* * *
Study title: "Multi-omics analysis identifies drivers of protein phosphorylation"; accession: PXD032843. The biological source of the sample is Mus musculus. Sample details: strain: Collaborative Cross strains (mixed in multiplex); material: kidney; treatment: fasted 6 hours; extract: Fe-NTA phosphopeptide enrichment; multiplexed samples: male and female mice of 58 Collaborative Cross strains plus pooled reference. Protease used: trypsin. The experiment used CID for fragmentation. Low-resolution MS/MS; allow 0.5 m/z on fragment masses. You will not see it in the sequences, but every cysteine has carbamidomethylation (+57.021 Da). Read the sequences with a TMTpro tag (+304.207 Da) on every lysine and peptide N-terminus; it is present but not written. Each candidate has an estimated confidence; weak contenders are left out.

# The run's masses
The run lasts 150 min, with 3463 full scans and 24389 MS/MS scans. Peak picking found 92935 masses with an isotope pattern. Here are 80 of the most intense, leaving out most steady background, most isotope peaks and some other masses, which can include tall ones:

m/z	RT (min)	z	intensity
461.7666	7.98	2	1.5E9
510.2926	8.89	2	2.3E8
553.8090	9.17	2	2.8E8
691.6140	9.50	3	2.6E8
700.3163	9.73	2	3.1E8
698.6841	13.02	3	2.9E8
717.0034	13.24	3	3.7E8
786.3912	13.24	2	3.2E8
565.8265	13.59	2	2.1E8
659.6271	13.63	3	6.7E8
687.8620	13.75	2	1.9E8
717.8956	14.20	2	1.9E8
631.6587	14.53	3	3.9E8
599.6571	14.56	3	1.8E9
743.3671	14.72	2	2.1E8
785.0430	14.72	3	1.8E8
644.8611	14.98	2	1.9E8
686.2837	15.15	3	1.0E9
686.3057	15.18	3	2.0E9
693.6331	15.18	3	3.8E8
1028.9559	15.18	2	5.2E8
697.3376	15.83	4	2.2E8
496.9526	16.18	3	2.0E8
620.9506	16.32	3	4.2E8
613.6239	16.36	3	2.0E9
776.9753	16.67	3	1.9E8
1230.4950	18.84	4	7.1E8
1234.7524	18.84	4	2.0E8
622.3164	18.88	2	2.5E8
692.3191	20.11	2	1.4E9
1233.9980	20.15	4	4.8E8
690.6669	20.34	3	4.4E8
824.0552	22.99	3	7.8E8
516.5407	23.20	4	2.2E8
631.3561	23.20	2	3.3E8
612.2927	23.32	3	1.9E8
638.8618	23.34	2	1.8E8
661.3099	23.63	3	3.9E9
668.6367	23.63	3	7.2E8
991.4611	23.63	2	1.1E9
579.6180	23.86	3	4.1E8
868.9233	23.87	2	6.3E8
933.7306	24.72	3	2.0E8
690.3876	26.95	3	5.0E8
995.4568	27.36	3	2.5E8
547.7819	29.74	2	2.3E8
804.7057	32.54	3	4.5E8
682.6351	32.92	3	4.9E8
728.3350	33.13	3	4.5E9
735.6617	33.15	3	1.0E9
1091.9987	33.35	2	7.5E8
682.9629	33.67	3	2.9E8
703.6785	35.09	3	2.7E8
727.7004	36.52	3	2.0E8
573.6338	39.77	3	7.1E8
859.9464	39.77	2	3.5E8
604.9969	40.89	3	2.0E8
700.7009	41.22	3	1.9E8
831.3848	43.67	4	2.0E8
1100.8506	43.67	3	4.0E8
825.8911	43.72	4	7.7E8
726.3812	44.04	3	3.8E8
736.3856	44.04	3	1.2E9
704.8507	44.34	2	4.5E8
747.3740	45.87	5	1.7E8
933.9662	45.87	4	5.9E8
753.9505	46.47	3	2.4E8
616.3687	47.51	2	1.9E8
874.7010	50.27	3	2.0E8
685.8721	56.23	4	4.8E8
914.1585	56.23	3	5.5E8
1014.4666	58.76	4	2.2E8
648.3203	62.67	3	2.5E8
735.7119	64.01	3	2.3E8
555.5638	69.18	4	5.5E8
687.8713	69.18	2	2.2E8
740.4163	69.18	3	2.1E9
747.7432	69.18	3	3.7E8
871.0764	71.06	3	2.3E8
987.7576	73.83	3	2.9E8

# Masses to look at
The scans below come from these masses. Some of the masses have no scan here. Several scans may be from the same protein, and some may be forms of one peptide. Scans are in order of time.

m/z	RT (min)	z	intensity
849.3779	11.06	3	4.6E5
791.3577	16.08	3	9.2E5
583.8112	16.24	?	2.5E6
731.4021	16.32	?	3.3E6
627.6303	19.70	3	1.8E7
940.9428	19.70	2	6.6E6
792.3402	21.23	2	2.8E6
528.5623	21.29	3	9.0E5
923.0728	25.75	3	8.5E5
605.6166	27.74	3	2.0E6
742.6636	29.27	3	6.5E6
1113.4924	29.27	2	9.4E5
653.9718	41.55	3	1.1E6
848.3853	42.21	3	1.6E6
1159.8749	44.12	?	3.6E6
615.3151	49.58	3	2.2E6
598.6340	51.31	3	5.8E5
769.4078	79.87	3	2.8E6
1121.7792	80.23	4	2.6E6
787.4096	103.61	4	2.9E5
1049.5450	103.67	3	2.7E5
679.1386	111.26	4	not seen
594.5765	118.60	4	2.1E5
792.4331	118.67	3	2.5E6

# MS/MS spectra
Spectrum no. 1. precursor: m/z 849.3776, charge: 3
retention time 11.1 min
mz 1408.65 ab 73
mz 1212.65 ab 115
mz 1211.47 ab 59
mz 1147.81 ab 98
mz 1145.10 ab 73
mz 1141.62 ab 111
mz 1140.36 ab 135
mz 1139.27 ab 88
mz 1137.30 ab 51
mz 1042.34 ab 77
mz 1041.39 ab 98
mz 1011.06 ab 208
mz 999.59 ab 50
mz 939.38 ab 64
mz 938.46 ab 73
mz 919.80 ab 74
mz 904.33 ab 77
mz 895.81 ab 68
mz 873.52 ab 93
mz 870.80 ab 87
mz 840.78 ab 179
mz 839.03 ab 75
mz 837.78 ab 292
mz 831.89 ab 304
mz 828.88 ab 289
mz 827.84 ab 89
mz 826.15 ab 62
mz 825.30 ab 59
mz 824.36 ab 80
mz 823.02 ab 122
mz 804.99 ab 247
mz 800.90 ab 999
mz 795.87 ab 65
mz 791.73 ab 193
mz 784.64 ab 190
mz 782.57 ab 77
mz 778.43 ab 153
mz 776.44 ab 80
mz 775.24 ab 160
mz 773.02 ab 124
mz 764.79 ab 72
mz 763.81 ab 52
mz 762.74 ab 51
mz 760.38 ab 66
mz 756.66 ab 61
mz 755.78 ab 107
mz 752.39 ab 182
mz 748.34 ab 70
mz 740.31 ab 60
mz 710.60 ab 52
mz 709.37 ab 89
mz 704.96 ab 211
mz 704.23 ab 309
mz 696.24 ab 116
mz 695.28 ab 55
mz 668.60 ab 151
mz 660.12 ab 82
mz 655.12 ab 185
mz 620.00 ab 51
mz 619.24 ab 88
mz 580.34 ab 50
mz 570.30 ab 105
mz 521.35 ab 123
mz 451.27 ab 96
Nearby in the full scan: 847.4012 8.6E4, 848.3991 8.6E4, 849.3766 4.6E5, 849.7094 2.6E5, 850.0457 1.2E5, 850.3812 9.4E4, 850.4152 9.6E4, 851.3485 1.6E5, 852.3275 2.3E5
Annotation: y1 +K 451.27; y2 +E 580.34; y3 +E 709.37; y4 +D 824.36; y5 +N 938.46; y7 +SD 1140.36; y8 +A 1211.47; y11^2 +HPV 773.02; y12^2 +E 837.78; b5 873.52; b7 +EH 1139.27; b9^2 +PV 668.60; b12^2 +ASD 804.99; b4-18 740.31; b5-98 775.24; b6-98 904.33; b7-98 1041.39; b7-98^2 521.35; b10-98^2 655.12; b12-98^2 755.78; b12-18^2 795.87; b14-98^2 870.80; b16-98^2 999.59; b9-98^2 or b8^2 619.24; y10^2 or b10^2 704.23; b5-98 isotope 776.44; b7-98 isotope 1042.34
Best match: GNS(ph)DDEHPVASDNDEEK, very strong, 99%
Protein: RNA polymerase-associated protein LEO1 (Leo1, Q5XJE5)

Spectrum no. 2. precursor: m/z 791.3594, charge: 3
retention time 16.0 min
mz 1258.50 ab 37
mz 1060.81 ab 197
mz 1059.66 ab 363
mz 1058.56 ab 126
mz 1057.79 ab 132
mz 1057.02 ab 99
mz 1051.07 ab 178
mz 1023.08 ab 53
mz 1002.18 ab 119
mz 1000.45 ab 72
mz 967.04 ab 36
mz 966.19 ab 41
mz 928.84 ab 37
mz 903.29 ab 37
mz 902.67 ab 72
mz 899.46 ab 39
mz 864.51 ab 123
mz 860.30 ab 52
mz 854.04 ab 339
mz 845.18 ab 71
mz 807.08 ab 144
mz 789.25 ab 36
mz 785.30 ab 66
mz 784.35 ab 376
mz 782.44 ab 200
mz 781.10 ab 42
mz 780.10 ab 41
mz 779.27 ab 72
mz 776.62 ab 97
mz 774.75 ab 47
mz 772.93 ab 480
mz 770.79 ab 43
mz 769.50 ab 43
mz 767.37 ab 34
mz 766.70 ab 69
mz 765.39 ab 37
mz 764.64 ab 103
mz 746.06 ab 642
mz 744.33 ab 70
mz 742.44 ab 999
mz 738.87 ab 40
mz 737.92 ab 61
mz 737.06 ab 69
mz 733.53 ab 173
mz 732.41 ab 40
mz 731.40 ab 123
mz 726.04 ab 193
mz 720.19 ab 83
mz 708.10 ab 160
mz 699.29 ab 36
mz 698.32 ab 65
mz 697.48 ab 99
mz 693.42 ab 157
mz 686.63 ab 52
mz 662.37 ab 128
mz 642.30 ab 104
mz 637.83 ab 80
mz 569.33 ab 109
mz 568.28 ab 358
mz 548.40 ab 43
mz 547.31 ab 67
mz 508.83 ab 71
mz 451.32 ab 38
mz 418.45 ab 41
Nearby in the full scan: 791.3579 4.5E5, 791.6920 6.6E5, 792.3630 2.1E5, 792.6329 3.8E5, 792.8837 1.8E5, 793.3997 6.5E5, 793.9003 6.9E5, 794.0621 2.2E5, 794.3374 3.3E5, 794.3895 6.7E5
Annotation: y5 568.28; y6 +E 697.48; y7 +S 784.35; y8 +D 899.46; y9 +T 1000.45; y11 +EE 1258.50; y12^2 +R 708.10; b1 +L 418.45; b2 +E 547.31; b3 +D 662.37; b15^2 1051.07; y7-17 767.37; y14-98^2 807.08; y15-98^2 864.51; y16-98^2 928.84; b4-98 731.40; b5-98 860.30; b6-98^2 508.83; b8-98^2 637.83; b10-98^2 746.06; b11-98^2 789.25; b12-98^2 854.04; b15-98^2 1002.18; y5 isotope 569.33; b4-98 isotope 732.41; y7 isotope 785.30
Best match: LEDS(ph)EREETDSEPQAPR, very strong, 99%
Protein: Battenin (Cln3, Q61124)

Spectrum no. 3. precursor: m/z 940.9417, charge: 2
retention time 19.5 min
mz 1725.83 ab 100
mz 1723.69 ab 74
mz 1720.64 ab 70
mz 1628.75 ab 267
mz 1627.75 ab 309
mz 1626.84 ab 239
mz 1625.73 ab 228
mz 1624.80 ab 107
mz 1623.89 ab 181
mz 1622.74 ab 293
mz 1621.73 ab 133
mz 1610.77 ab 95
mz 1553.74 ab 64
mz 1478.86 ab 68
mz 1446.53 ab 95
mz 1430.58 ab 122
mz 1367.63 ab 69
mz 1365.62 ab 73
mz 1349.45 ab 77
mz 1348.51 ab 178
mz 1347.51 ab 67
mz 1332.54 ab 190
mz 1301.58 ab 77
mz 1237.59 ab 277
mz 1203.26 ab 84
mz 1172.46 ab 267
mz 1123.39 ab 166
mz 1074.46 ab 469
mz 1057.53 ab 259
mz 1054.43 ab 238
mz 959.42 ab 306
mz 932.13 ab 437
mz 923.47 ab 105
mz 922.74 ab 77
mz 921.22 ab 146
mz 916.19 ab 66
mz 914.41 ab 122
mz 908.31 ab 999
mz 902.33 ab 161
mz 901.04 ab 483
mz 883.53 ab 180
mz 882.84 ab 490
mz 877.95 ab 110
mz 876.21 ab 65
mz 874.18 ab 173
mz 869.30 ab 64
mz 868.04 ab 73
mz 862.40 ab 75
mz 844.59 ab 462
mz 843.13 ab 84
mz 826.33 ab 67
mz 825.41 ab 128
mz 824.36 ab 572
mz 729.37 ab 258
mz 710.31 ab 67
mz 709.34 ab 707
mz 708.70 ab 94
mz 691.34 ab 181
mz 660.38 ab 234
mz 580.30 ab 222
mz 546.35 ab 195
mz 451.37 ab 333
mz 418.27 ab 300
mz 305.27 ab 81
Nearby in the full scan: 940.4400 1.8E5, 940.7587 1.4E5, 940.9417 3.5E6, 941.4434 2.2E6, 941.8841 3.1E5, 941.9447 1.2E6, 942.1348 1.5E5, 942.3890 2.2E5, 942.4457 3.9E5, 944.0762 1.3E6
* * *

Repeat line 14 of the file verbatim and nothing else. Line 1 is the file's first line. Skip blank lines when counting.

659.6271	13.63	3	6.7E8